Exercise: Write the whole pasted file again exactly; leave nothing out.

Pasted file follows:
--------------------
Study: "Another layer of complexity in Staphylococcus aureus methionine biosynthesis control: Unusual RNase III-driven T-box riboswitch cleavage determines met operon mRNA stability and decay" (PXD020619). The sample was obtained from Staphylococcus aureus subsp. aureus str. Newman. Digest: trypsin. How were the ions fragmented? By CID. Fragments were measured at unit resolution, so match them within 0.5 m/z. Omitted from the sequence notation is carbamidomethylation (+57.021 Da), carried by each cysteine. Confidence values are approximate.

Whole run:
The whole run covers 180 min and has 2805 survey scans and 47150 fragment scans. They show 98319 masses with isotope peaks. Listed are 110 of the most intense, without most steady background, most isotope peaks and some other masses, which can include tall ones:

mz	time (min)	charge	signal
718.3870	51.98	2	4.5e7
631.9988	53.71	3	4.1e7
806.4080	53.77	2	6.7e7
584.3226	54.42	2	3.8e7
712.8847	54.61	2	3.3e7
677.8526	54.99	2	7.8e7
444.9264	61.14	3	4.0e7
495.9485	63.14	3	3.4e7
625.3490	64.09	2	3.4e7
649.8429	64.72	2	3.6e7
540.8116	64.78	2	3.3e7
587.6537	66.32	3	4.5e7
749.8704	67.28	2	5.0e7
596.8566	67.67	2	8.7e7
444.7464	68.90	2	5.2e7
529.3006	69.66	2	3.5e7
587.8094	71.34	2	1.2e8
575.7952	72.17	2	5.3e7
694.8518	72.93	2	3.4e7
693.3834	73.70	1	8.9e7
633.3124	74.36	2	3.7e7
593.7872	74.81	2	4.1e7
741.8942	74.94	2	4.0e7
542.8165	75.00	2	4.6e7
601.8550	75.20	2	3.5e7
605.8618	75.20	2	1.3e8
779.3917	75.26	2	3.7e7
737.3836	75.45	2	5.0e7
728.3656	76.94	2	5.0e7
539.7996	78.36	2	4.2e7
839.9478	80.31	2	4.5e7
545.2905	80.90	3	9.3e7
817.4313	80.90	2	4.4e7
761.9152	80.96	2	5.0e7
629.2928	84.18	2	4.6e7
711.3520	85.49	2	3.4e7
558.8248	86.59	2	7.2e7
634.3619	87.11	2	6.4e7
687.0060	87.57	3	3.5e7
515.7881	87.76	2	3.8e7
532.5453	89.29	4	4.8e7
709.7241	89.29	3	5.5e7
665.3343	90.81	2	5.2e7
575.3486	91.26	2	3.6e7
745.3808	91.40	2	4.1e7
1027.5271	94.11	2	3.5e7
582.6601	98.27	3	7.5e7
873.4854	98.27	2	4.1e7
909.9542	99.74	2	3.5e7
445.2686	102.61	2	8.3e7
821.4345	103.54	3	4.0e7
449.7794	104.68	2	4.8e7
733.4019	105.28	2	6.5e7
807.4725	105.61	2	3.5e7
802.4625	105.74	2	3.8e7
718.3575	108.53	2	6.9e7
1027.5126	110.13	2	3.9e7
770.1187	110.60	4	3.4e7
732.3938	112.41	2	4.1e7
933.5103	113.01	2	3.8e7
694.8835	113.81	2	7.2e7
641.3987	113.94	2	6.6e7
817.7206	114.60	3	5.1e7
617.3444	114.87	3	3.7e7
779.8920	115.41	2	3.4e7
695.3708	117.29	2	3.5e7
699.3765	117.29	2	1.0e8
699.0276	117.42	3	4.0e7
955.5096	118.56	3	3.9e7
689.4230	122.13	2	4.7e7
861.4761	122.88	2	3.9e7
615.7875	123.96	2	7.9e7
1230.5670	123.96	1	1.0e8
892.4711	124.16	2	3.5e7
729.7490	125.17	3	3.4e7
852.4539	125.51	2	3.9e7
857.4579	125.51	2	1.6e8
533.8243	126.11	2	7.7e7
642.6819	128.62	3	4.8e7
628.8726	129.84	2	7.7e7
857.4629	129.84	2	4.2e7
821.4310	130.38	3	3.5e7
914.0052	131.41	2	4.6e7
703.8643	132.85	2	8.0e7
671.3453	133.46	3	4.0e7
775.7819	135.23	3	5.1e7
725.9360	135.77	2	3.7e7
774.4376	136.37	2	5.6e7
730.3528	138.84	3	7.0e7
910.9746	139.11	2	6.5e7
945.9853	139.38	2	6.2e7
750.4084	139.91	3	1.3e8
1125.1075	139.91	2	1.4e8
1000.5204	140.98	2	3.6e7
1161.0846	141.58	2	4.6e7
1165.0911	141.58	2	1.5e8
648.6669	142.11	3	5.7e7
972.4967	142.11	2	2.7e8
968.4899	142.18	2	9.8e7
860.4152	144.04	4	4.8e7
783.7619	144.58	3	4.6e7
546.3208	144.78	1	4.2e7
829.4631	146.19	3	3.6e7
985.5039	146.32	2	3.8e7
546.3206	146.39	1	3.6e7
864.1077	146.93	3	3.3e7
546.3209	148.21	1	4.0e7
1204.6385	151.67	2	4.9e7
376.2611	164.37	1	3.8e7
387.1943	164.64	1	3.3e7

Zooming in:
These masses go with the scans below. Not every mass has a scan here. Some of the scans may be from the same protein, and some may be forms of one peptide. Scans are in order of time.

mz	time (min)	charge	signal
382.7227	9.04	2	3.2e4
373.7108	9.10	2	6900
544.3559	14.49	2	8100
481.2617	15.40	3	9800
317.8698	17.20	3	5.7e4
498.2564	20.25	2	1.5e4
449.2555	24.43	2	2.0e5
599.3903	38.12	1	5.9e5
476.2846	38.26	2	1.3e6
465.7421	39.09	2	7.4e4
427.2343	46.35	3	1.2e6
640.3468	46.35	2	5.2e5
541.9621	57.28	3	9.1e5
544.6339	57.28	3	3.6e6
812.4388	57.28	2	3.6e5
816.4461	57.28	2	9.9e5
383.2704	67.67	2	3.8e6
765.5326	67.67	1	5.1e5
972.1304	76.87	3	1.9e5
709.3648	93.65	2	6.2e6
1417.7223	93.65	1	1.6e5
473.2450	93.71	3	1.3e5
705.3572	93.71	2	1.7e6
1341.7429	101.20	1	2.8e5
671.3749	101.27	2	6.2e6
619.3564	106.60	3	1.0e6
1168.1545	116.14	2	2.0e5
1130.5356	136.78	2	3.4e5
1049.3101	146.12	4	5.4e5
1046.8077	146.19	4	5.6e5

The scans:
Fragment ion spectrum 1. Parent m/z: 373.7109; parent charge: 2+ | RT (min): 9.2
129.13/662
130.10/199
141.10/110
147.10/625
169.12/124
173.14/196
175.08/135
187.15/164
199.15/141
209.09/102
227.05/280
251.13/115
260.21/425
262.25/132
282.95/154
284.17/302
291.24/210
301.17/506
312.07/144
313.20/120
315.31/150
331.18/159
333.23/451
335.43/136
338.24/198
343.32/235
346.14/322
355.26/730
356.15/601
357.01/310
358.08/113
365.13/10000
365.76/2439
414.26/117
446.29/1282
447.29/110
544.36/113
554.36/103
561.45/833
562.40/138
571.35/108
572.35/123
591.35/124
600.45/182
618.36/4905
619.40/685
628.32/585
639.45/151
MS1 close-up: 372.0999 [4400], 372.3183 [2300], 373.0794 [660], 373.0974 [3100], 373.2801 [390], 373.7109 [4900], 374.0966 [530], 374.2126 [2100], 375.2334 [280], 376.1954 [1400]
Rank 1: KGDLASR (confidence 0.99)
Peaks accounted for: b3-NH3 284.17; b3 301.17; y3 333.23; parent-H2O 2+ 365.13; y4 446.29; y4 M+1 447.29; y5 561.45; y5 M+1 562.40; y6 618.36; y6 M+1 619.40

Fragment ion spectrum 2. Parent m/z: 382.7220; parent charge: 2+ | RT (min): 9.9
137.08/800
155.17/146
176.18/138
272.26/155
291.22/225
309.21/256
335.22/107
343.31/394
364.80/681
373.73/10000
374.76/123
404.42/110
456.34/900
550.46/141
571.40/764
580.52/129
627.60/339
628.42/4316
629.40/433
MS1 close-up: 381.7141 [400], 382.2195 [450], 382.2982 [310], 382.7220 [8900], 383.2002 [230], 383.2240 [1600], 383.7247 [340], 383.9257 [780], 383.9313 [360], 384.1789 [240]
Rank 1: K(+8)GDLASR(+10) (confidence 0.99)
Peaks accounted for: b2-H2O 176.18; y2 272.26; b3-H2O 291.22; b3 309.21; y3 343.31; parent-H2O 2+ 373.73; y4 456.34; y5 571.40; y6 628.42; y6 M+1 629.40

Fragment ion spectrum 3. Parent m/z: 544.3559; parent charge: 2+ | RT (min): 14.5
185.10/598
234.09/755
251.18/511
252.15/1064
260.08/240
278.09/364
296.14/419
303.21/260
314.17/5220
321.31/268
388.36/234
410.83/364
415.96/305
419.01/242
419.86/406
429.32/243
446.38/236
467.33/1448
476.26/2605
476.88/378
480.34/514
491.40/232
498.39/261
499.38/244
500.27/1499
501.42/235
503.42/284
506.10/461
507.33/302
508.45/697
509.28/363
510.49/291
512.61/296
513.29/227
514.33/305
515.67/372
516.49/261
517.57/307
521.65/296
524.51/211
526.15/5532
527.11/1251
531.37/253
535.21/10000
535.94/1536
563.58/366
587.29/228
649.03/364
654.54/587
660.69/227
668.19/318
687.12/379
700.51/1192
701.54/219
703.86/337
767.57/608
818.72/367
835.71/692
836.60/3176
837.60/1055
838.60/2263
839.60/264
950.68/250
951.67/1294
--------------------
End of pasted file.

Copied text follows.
Study: "Another layer of complexity in Staphylococcus aureus methionine biosynthesis control: Unusual RNase III-driven T-box riboswitch cleavage determines met operon mRNA stability and decay" (PXD020619). The sample was obtained from Staphylococcus aureus subsp. aureus str. Newman. Digest: trypsin. How were the ions fragmented? By CID. Fragments were measured at unit resolution, so match them within 0.5 m/z. Omitted from the sequence notation is carbamidomethylation (+57.021 Da), carried by each cysteine. Confidence values are approximate.

Whole run:
The whole run covers 180 min and has 2805 survey scans and 47150 fragment scans. They show 98319 masses with isotope peaks. Listed are 110 of the most intense, without most steady background, most isotope peaks and some other masses, which can include tall ones:

mz	time (min)	charge	signal
718.3870	51.98	2	4.5e7
631.9988	53.71	3	4.1e7
806.4080	53.77	2	6.7e7
584.3226	54.42	2	3.8e7
712.8847	54.61	2	3.3e7
677.8526	54.99	2	7.8e7
444.9264	61.14	3	4.0e7
495.9485	63.14	3	3.4e7
625.3490	64.09	2	3.4e7
649.8429	64.72	2	3.6e7
540.8116	64.78	2	3.3e7
587.6537	66.32	3	4.5e7
749.8704	67.28	2	5.0e7
596.8566	67.67	2	8.7e7
444.7464	68.90	2	5.2e7
529.3006	69.66	2	3.5e7
587.8094	71.34	2	1.2e8
575.7952	72.17	2	5.3e7
694.8518	72.93	2	3.4e7
693.3834	73.70	1	8.9e7
633.3124	74.36	2	3.7e7
593.7872	74.81	2	4.1e7
741.8942	74.94	2	4.0e7
542.8165	75.00	2	4.6e7
601.8550	75.20	2	3.5e7
605.8618	75.20	2	1.3e8
779.3917	75.26	2	3.7e7
737.3836	75.45	2	5.0e7
728.3656	76.94	2	5.0e7
539.7996	78.36	2	4.2e7
839.9478	80.31	2	4.5e7
545.2905	80.90	3	9.3e7
817.4313	80.90	2	4.4e7
761.9152	80.96	2	5.0e7
629.2928	84.18	2	4.6e7
711.3520	85.49	2	3.4e7
558.8248	86.59	2	7.2e7
634.3619	87.11	2	6.4e7
687.0060	87.57	3	3.5e7
515.7881	87.76	2	3.8e7
532.5453	89.29	4	4.8e7
709.7241	89.29	3	5.5e7
665.3343	90.81	2	5.2e7
575.3486	91.26	2	3.6e7
745.3808	91.40	2	4.1e7
1027.5271	94.11	2	3.5e7
582.6601	98.27	3	7.5e7
873.4854	98.27	2	4.1e7
909.9542	99.74	2	3.5e7
445.2686	102.61	2	8.3e7
821.4345	103.54	3	4.0e7
449.7794	104.68	2	4.8e7
733.4019	105.28	2	6.5e7
807.4725	105.61	2	3.5e7
802.4625	105.74	2	3.8e7
718.3575	108.53	2	6.9e7
1027.5126	110.13	2	3.9e7
770.1187	110.60	4	3.4e7
732.3938	112.41	2	4.1e7
933.5103	113.01	2	3.8e7
694.8835	113.81	2	7.2e7
641.3987	113.94	2	6.6e7
817.7206	114.60	3	5.1e7
617.3444	114.87	3	3.7e7
779.8920	115.41	2	3.4e7
695.3708	117.29	2	3.5e7
699.3765	117.29	2	1.0e8
699.0276	117.42	3	4.0e7
955.5096	118.56	3	3.9e7
689.4230	122.13	2	4.7e7
861.4761	122.88	2	3.9e7
615.7875	123.96	2	7.9e7
1230.5670	123.96	1	1.0e8
892.4711	124.16	2	3.5e7
729.7490	125.17	3	3.4e7
852.4539	125.51	2	3.9e7
857.4579	125.51	2	1.6e8
533.8243	126.11	2	7.7e7
642.6819	128.62	3	4.8e7
628.8726	129.84	2	7.7e7
857.4629	129.84	2	4.2e7
821.4310	130.38	3	3.5e7
914.0052	131.41	2	4.6e7
703.8643	132.85	2	8.0e7
671.3453	133.46	3	4.0e7
775.7819	135.23	3	5.1e7
725.9360	135.77	2	3.7e7
774.4376	136.37	2	5.6e7
730.3528	138.84	3	7.0e7
910.9746	139.11	2	6.5e7
945.9853	139.38	2	6.2e7
750.4084	139.91	3	1.3e8
1125.1075	139.91	2	1.4e8
1000.5204	140.98	2	3.6e7
1161.0846	141.58	2	4.6e7
1165.0911	141.58	2	1.5e8
648.6669	142.11	3	5.7e7
972.4967	142.11	2	2.7e8
968.4899	142.18	2	9.8e7
860.4152	144.04	4	4.8e7
783.7619	144.58	3	4.6e7
546.3208	144.78	1	4.2e7
829.4631	146.19	3	3.6e7
985.5039	146.32	2	3.8e7
546.3206	146.39	1	3.6e7
864.1077	146.93	3	3.3e7
546.3209	148.21	1	4.0e7
1204.6385	151.67	2	4.9e7
376.2611	164.37	1	3.8e7
387.1943	164.64	1	3.3e7

Zooming in:
These masses go with the scans below. Not every mass has a scan here. Some of the scans may be from the same protein, and some may be forms of one peptide. Scans are in order of time.

mz	time (min)	charge	signal
382.7227	9.04	2	3.2e4
373.7108	9.10	2	6900
544.3559	14.49	2	8100
481.2617	15.40	3	9800
317.8698	17.20	3	5.7e4
498.2564	20.25	2	1.5e4
449.2555	24.43	2	2.0e5
599.3903	38.12	1	5.9e5
476.2846	38.26	2	1.3e6
465.7421	39.09	2	7.4e4
427.2343	46.35	3	1.2e6
640.3468	46.35	2	5.2e5
541.9621	57.28	3	9.1e5
544.6339	57.28	3	3.6e6
812.4388	57.28	2	3.6e5
816.4461	57.28	2	9.9e5
383.2704	67.67	2	3.8e6
765.5326	67.67	1	5.1e5
972.1304	76.87	3	1.9e5
709.3648	93.65	2	6.2e6
1417.7223	93.65	1	1.6e5
473.2450	93.71	3	1.3e5
705.3572	93.71	2	1.7e6
1341.7429	101.20	1	2.8e5
671.3749	101.27	2	6.2e6
619.3564	106.60	3	1.0e6
1168.1545	116.14	2	2.0e5
1130.5356	136.78	2	3.4e5
1049.3101	146.12	4	5.4e5
1046.8077	146.19	4	5.6e5

The scans:
Fragment ion spectrum 1. Parent m/z: 373.7109; parent charge: 2+ | RT (min): 9.2
129.13/662
130.10/199
141.10/110
147.10/625
169.12/124
173.14/196
175.08/135
187.15/164
199.15/141
209.09/102
227.05/280
251.13/115
260.21/425
262.25/132
282.95/154
284.17/302
291.24/210
301.17/506
312.07/144
313.20/120
315.31/150
331.18/159
333.23/451
335.43/136
338.24/198
343.32/235
346.14/322
355.26/730
356.15/601
357.01/310
358.08/113
365.13/10000
365.76/2439
414.26/117
446.29/1282
447.29/110
544.36/113
554.36/103
561.45/833
562.40/138
571.35/108
572.35/123
591.35/124
600.45/182
618.36/4905
619.40/685
628.32/585
639.45/151
MS1 close-up: 372.0999 [4400], 372.3183 [2300], 373.0794 [660], 373.0974 [3100], 373.2801 [390], 373.7109 [4900], 374.0966 [530], 374.2126 [2100], 375.2334 [280], 376.1954 [1400]
Rank 1: KGDLASR (confidence 0.99)
Peaks accounted for: b3-NH3 284.17; b3 301.17; y3 333.23; parent-H2O 2+ 365.13; y4 446.29; y4 M+1 447.29; y5 561.45; y5 M+1 562.40; y6 618.36; y6 M+1 619.40

Fragment ion spectrum 2. Parent m/z: 382.7220; parent charge: 2+ | RT (min): 9.9
137.08/800
155.17/146
176.18/138
272.26/155
291.22/225
309.21/256
335.22/107
343.31/394
364.80/681
373.73/10000
374.76/123
404.42/110
456.34/900
550.46/141
571.40/764
580.52/129
627.60/339
628.42/4316
629.40/433
MS1 close-up: 381.7141 [400], 382.2195 [450], 382.2982 [310], 382.7220 [8900], 383.2002 [230], 383.2240 [1600], 383.7247 [340], 383.9257 [780], 383.9313 [360], 384.1789 [240]
Rank 1: K(+8)GDLASR(+10) (confidence 0.99)
Peaks accounted for: b2-H2O 176.18; y2 272.26; b3-H2O 291.22; b3 309.21; y3 343.31; parent-H2O 2+ 373.73; y4 456.34; y5 571.40; y6 628.42; y6 M+1 629.40

Fragment ion spectrum 3. Parent m/z: 544.3559; parent charge: 2+ | RT (min): 14.5
185.10/598
234.09/755
251.18/511
252.15/1064
260.08/240
278.09/364
296.14/419
303.21/260
314.17/5220
321.31/268
388.36/234
410.83/364
415.96/305
419.01/242
419.86/406
429.32/243
446.38/236
467.33/1448
476.26/2605
476.88/378
480.34/514
491.40/232
498.39/261
499.38/244
500.27/1499
501.42/235
503.42/284
506.10/461
507.33/302
508.45/697
509.28/363
510.49/291
512.61/296
513.29/227
514.33/305
515.67/372
516.49/261
517.57/307
521.65/296
524.51/211
526.15/5532
527.11/1251
531.37/253
535.21/10000
535.94/1536
563.58/366
587.29/228
649.03/364
654.54/587
660.69/227
668.19/318
687.12/379
700.51/1192
701.54/219
703.86/337
767.57/608
818.72/367
835.71/692
836.60/3176
837.60/1055
838.60/2263
839.60/264
950.68/250
951.67/1294